Health experts are warning of dire consequences after President Donald Trump allowed one vaccine maker to begin testing its coronavirus shot in people before completing standard safety testing in animals, Politico reported Saturday.
Trump has pledged to “slash red tape like nobody has even done it before” to accelerate the development of a coronavirus vaccine. But his push could backfire if the government moves too fast, according to public health officials and scientists with decades of experience in the field.
In some cases, a vaccine that hasn’t been properly tested could make people sicker. And if there are complications, the public relations problems could mount, spurring an anti-vaccination sentiment.
“There’s a lot of hope for a [coronavirus] vaccine but there obviously has to be a lot of caution,” said Kathryn Edwards, a Vanderbilt University pediatrician who helped test vaccines against whooping cough, pneumonia, flu and other diseases.
NIH infectious disease leader Anthony Fauci has said it could take 12 to 18 months to make a vaccine available, but even that timetable could be overly ambitious. The most promising technologies haven’t been tested on massive groups of people. And public health officials typically take their time when vetting vaccines targeted at millions.
The report points out, “several examples of how fast-tracking vaccines can backfire.”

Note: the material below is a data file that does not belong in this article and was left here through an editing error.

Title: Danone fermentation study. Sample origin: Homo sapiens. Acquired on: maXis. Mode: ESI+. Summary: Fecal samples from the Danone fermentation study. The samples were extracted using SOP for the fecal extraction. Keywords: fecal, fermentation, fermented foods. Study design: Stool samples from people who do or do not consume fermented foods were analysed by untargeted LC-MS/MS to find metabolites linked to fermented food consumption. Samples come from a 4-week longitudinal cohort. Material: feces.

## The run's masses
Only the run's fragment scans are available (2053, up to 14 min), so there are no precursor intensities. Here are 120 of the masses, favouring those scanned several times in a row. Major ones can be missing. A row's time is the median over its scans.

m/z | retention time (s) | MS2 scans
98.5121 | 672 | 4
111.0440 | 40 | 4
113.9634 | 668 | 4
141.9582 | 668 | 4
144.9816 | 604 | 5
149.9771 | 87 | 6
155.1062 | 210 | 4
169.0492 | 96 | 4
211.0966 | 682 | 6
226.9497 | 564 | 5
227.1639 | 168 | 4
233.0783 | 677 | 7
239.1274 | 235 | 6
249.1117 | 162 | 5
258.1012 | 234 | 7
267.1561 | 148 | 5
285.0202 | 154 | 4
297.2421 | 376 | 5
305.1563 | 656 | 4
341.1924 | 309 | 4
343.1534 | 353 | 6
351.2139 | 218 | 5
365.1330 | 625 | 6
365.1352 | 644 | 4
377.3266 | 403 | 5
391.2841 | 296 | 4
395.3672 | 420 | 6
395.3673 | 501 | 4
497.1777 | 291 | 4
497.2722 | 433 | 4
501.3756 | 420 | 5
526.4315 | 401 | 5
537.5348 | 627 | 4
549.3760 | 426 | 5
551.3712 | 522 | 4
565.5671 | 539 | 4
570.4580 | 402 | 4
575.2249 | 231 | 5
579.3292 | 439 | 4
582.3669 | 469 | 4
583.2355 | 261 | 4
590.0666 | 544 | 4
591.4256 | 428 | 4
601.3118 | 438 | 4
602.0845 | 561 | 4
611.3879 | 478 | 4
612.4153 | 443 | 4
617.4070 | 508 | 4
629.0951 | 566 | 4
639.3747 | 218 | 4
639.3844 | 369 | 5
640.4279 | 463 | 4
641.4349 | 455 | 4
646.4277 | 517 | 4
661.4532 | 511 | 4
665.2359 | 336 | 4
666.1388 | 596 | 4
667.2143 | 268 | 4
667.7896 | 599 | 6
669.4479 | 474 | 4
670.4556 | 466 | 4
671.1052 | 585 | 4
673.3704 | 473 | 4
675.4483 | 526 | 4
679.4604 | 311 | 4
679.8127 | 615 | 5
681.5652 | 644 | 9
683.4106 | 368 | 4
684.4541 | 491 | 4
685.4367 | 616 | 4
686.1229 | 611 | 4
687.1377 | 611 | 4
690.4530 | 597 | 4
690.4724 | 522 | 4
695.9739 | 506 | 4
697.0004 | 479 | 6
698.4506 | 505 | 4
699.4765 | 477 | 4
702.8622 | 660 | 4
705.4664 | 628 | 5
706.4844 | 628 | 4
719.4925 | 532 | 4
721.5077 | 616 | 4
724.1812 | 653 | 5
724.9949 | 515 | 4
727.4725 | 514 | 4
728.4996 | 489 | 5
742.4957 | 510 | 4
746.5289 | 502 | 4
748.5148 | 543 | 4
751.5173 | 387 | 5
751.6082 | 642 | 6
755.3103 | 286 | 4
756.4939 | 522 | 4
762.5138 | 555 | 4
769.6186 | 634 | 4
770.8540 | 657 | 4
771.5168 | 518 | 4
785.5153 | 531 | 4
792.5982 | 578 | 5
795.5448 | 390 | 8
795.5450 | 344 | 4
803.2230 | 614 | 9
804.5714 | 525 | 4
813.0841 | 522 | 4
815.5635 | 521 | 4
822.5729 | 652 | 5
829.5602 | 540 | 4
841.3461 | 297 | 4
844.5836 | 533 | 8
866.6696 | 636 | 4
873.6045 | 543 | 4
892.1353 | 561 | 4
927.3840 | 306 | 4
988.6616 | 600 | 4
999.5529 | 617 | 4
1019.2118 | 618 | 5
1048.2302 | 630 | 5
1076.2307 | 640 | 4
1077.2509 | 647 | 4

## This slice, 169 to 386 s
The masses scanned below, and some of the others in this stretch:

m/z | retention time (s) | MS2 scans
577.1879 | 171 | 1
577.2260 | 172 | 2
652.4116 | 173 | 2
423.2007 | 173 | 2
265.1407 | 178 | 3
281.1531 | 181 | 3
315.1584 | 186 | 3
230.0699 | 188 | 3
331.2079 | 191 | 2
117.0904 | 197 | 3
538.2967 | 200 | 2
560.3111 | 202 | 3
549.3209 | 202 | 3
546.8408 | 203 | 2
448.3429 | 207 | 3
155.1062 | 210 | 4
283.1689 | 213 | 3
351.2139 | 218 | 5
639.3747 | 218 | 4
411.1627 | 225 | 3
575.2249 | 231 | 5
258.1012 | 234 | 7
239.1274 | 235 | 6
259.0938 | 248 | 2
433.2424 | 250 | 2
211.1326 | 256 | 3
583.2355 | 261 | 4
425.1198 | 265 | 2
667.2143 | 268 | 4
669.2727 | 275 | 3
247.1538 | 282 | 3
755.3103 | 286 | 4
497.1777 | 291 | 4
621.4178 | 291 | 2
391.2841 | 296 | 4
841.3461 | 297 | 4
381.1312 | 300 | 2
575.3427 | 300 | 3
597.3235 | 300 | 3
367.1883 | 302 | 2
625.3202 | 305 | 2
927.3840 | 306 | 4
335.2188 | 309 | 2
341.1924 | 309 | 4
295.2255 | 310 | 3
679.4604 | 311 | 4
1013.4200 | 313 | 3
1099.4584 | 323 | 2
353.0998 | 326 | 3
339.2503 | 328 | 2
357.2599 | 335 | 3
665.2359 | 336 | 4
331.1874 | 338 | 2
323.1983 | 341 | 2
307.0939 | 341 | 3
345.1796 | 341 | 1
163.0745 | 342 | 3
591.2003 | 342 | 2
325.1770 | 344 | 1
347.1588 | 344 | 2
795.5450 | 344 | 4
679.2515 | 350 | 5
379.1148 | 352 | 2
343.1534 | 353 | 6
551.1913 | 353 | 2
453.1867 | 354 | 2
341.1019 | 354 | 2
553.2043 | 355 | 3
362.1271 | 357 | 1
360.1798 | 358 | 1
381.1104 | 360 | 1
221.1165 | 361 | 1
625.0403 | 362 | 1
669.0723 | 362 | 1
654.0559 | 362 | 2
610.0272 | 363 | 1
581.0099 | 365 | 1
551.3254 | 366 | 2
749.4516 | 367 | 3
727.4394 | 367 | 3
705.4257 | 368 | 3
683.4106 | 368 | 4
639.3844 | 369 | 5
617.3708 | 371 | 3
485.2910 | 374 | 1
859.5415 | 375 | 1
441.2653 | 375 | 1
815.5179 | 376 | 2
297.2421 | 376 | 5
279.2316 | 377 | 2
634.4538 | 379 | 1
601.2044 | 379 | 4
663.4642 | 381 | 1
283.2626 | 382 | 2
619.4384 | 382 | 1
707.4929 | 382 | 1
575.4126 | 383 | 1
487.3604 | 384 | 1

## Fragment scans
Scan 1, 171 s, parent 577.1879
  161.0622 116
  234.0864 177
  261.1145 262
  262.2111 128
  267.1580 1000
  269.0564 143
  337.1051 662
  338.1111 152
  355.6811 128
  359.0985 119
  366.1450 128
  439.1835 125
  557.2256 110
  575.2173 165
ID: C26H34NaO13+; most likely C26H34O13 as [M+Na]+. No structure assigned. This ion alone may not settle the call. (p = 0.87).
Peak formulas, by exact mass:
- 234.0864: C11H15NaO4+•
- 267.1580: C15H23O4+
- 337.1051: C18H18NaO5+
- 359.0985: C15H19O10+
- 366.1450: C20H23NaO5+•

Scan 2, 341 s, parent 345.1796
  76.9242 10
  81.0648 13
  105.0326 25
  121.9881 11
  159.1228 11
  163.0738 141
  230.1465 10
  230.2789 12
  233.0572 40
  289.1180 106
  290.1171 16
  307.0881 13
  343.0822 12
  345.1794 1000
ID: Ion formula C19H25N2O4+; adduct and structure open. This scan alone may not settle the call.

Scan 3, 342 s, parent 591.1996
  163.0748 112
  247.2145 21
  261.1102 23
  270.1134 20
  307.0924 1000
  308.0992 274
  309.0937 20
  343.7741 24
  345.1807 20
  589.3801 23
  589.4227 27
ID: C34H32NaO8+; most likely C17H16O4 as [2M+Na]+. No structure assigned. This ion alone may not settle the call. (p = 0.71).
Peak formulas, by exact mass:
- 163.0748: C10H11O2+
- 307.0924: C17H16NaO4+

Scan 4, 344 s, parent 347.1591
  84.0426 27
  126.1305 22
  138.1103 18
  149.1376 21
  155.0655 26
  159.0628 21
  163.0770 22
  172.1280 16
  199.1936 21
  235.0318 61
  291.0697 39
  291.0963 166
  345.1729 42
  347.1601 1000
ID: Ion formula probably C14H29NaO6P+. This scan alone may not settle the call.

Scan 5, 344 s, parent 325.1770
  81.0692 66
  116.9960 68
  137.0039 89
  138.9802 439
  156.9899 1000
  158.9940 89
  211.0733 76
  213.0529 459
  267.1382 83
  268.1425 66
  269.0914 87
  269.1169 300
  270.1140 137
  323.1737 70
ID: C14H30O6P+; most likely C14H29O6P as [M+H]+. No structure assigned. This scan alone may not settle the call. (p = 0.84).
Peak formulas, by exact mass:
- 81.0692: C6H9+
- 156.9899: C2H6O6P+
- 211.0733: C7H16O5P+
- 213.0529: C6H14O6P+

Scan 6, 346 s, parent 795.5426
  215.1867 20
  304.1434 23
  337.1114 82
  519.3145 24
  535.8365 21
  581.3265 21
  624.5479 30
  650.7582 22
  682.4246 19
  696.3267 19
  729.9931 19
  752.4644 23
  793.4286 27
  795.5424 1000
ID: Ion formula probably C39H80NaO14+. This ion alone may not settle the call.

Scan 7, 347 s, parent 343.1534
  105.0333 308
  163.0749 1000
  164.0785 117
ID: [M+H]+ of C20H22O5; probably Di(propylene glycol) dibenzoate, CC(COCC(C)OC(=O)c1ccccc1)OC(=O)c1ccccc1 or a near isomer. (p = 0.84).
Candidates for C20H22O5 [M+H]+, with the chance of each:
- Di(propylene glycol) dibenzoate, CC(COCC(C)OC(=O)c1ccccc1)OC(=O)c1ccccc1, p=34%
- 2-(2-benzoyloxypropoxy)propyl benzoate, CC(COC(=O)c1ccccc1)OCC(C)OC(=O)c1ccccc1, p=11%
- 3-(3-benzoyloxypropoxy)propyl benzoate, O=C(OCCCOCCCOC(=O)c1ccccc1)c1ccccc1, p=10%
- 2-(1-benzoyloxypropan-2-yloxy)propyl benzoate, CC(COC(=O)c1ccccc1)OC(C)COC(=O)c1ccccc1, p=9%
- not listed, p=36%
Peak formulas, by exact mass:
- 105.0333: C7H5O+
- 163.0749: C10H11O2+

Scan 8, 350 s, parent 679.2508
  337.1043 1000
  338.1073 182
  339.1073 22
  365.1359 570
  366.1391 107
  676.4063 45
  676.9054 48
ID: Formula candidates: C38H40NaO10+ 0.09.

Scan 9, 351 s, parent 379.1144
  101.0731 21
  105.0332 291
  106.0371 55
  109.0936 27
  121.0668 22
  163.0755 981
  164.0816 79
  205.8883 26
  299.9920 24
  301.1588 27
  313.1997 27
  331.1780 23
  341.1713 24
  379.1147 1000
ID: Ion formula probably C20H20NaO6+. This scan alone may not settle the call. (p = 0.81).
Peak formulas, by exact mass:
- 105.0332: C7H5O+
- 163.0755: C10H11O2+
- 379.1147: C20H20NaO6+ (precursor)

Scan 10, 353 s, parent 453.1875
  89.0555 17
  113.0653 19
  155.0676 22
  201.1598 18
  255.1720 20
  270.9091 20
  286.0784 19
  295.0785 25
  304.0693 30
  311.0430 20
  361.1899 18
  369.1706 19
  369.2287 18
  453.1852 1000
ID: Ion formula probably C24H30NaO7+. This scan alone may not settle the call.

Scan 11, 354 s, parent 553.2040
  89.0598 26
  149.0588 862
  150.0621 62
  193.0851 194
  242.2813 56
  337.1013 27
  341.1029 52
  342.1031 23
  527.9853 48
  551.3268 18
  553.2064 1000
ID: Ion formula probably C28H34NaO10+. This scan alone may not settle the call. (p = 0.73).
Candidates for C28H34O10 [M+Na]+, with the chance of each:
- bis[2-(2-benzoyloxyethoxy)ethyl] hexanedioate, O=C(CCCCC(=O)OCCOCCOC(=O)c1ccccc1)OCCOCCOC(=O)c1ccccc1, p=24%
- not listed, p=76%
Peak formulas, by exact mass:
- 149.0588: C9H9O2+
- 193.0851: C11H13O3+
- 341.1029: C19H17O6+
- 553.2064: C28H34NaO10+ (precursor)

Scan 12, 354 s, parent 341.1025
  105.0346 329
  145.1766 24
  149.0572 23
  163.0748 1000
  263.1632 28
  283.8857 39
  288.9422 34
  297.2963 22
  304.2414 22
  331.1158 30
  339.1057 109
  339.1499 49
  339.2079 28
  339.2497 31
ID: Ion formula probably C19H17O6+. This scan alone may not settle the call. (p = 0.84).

A massive campaign to vaccinate against the 1976 swine flu flopped when people suffered a rare nerve disorder after vaccination. And a vaccine used in some European countries against H1N1 flu in 2009 caused some people to develop the sleep disorder narcolepsy.”
Trump wants to show that he is activating the full power of the federal government in pushing for the health care system to find a vaccine. But health experts warn that the infrastructure of vaccine development is not conducive to political pressure or a runaway pandemic.
And while no one is saying the current candidate vaccines are dangerous, they warrant dutiful examination “because in contrast to drugs, vaccines are given only to healthy people,” said Barry Bloom, a professor at the Harvard School of Public Health. “We have to be enormously careful not to harm anyone,” he added, according to Politico.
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